It took "a lot of hard work" on the part of police "to get to the point we've gotten to," he said. "There's no doubt in my mind that the jury got it right. I believe the evidence was overwhelming all along. You put all the circumstances and facts together -- the jury had it spot on."

Not everyone was happy, though.

There was Trappler, who maintained her impassive look even as she marched through a line of media on the way to the van that would take her back to jail.

And defense attorney BetzJitomir was "obviously disappointed. I believed Alice was innocent, and I still believe she is innocent."

When the verdict was read, she added, "I said 'Oh, my God.' I was floored."

BetzJitomir said she managed to talk to one juror as the 12 of them and four alternates exited the courtroom and county building quickly after the verdict. "I asked what had convinced them to vote guilty," she said, "and this guy said it was nothing presented in court -- but that they found a text message nobody had brought up and 'that convinced us.'" BetzJitomir said the juror departed before she could find out what the text message said, although "I'd love to know."

"It's frustrating," she said, "to think they came up with something I didn't have a chance to address. Alice will be spending a substantial portion of the rest of her life in prison on the basis of a text I couldn't address."

There will, as a matter of course, be an appeal, but BetzJitomir said "95% get turned down. It's far better to get it right the first time."


So ends a saga that started, really, on a Steuben County piece of land with a rundown house, a place called "The Goat Ranch." That was Trappler's land, purchased a couple of years ago, after she had returned from several years in the Philadelphia area. It was, one sensed, a place she loved, and one which she was in the process of renovating -- turning a camp into a home.

It was also a place she shared on occasion with Daniel Bennett before they had a falling out, and it was the place where she stored the shotgun that became the murder weapon -- taken, she said, without her permission by her ex-husband. It was a place she left -- to live with her mother -- as the birth of Lily approached.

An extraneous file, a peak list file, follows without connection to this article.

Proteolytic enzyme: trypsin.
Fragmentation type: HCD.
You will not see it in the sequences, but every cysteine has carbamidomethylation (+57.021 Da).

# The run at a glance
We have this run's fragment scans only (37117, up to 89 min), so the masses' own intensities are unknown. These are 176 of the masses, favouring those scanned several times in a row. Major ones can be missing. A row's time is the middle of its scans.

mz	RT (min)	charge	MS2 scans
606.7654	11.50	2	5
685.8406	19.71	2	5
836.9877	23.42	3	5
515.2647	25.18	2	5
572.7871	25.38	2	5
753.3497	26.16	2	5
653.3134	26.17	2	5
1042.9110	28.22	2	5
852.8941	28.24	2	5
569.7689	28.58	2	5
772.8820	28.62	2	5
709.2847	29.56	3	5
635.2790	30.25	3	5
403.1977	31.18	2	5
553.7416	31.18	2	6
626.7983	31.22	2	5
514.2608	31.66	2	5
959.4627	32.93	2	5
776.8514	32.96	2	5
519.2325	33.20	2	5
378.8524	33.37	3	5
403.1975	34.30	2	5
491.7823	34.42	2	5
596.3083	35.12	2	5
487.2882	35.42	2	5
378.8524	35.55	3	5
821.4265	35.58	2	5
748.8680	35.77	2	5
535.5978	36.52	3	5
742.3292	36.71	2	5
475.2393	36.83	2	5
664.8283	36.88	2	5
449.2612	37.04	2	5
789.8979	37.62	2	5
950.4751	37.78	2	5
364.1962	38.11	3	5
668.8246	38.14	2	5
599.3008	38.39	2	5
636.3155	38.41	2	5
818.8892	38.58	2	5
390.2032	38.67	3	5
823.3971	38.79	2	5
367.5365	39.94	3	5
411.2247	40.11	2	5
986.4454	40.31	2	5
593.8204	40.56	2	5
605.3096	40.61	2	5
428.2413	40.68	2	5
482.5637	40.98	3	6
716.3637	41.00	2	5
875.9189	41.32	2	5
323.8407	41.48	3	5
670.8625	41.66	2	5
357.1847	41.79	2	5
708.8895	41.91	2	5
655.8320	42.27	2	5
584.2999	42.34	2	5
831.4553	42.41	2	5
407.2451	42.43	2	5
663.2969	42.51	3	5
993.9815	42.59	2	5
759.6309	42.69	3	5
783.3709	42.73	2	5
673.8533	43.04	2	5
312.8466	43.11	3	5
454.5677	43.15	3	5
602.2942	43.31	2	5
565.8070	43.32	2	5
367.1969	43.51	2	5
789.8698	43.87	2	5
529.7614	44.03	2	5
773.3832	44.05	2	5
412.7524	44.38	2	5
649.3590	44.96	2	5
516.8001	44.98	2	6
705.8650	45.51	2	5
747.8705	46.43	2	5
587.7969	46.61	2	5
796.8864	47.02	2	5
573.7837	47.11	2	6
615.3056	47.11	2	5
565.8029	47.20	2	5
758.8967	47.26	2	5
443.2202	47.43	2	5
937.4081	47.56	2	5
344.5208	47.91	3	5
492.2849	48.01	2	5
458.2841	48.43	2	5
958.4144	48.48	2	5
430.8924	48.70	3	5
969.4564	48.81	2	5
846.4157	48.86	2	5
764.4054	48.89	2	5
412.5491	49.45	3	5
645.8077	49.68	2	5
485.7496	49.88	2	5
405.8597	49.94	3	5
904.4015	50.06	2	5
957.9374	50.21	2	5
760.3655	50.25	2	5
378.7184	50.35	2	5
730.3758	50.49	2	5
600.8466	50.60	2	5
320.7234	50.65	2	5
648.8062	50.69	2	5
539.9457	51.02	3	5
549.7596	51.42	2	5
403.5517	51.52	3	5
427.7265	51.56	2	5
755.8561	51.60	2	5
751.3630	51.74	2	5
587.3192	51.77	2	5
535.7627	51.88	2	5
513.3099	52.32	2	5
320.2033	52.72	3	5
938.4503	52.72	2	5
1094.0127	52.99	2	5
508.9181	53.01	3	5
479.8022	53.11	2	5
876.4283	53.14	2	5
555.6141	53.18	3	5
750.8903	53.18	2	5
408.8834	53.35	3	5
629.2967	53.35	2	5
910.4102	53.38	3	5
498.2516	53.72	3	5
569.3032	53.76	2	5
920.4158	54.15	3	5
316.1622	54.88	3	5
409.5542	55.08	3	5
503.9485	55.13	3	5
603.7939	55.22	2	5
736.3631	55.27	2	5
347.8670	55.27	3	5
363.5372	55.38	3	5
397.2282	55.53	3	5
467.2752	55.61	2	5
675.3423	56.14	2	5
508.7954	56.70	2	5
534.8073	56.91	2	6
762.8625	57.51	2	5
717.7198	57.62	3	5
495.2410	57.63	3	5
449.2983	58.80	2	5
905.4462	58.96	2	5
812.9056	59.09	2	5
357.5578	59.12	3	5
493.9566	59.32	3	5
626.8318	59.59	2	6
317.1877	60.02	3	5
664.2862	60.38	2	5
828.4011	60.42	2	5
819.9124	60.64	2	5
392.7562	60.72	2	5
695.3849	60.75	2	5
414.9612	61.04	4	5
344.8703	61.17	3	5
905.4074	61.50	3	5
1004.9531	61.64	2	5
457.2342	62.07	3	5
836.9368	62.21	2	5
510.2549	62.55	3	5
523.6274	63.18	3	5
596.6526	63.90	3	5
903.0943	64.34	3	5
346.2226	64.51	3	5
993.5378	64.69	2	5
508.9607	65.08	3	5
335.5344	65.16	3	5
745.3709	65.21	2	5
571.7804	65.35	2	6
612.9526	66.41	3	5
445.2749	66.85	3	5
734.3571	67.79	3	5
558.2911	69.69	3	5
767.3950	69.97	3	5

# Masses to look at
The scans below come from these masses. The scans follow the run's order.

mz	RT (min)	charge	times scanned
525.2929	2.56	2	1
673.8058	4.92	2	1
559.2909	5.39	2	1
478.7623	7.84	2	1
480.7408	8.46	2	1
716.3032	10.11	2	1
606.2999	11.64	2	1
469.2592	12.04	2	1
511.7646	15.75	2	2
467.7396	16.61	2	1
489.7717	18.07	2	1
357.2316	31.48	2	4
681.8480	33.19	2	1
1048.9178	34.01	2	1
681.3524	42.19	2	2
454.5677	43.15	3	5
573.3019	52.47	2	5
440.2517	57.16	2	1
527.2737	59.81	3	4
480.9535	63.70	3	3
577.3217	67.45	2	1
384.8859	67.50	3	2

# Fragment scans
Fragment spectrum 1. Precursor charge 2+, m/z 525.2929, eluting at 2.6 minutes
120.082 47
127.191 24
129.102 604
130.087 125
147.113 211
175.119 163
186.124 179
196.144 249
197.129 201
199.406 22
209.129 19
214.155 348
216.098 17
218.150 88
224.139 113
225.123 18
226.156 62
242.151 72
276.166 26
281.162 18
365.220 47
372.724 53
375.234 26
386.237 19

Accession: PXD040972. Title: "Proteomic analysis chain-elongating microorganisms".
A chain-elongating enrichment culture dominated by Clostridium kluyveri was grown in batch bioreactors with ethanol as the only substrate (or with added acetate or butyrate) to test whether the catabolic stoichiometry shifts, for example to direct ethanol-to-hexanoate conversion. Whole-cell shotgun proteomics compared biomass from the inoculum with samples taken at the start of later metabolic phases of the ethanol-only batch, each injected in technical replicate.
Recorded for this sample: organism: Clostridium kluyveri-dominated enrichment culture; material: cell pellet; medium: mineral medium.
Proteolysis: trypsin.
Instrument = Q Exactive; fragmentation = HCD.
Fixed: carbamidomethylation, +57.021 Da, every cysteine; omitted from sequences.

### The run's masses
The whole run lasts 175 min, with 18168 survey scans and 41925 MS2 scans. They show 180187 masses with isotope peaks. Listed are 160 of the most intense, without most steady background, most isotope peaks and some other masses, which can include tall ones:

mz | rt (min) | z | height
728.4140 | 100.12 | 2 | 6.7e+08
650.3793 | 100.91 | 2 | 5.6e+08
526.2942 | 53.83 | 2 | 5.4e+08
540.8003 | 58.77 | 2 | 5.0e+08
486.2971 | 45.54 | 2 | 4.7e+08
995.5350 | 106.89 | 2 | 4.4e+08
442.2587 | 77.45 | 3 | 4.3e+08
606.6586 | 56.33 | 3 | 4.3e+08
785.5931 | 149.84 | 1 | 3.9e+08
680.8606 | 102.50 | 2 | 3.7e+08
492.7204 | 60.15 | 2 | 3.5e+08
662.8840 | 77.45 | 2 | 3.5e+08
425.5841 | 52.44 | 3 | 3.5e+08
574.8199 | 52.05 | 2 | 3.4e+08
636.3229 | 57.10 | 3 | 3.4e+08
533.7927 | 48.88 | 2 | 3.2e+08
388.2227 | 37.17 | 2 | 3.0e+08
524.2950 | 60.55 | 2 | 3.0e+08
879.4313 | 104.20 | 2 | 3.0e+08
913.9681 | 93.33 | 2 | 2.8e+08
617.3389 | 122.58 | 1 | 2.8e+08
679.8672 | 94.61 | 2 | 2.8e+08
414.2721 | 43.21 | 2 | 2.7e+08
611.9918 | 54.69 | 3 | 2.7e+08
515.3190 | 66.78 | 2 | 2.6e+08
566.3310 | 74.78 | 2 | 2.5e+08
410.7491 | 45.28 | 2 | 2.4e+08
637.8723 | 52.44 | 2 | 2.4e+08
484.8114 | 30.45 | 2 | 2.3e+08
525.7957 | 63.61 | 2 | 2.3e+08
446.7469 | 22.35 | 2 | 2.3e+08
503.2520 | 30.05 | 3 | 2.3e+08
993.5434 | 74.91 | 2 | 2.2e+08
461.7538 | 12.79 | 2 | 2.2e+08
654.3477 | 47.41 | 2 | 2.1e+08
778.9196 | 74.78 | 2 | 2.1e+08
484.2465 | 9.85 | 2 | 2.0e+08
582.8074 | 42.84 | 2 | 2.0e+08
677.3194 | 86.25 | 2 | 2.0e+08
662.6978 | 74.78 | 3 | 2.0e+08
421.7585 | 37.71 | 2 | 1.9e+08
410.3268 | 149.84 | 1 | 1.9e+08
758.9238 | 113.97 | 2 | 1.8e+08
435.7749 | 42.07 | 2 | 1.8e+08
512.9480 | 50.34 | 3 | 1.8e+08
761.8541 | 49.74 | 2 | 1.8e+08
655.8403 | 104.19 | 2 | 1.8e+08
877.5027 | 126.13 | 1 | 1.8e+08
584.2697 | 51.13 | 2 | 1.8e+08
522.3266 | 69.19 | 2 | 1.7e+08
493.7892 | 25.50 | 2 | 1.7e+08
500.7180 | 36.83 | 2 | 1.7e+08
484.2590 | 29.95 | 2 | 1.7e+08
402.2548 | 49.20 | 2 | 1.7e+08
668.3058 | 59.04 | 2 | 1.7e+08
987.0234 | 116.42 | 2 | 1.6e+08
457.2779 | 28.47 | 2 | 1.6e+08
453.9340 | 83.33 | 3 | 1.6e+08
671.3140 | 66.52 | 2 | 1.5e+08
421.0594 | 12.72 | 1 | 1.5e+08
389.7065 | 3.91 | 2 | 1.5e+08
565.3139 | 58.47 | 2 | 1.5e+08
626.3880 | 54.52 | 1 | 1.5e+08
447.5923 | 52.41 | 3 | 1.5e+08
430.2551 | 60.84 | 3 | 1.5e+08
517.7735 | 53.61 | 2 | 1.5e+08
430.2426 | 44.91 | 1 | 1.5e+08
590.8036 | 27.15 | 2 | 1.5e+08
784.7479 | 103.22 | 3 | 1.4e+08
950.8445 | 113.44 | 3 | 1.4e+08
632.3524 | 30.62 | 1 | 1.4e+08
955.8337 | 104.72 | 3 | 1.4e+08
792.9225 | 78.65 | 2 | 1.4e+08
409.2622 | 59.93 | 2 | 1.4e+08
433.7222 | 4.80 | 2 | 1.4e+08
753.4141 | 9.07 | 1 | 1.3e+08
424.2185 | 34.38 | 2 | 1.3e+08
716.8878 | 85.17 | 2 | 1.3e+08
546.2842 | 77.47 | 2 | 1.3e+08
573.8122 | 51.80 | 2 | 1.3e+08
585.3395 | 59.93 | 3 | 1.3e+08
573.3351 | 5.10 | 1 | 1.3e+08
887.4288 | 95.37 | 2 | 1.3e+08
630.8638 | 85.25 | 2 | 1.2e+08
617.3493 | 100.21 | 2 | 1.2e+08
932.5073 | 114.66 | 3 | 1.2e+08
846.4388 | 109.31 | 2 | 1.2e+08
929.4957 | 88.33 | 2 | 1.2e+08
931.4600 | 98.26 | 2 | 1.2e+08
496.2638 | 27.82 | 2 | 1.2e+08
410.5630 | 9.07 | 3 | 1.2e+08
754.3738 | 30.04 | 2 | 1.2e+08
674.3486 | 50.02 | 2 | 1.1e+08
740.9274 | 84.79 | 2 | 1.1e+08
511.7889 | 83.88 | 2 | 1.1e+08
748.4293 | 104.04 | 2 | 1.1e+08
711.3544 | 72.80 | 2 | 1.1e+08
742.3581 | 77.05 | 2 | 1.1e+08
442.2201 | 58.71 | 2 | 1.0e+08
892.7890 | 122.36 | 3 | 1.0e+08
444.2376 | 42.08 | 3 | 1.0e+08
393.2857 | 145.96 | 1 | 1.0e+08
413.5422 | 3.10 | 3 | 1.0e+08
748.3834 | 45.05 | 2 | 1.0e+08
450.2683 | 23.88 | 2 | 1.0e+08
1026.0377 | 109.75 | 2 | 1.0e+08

It will sit now, that Goat Ranch, its future more uncertain than its owner's. It will be subject to the whims of the elements, the random rules of nature.

In contrast, Alice Trappler's future will be fixed by law.

Photos in text:

Top: Alice Trappler is led back to jail after Wednesday's guilty verdict.

Second: District Attorney Joe Fazzary speaks to the media Wednesday after his court victory.

Third: Two of the T-shirts worn in support of the Daniel Bennett family.

Bottom: Defense attorney Susan BetzJitomir following Wednesday's verdict.


The Story from Day 1 may be found by clicking here.

The Story from Day 2 may be found by clicking here.

The Story from Day 3 may be found by clicking here.

The Story from Day 4 may be found by clicking here.

The Story from Day 5 may be found by clicking here.

The Story from Day 6 may be found by clicking here.

The Story from Day 7 may be found by clicking here.

The Story from Day 8 may be found by clicking here.

The Story from Day 9 may be found by clicking here.

The Story from Day 10 may be found by clicking here.

The Story from Day 11 may be found by clicking here.

The Story from Day 12 may be found by clicking here.

The Story from Day 14 may be found by clicking here.

The Story from Day 15 may be found by clicking here.

(All court stories by Charlie Haeffner)



© The Odessa File 2013
Charles Haeffner
P.O. Box 365
Odessa, New York 14869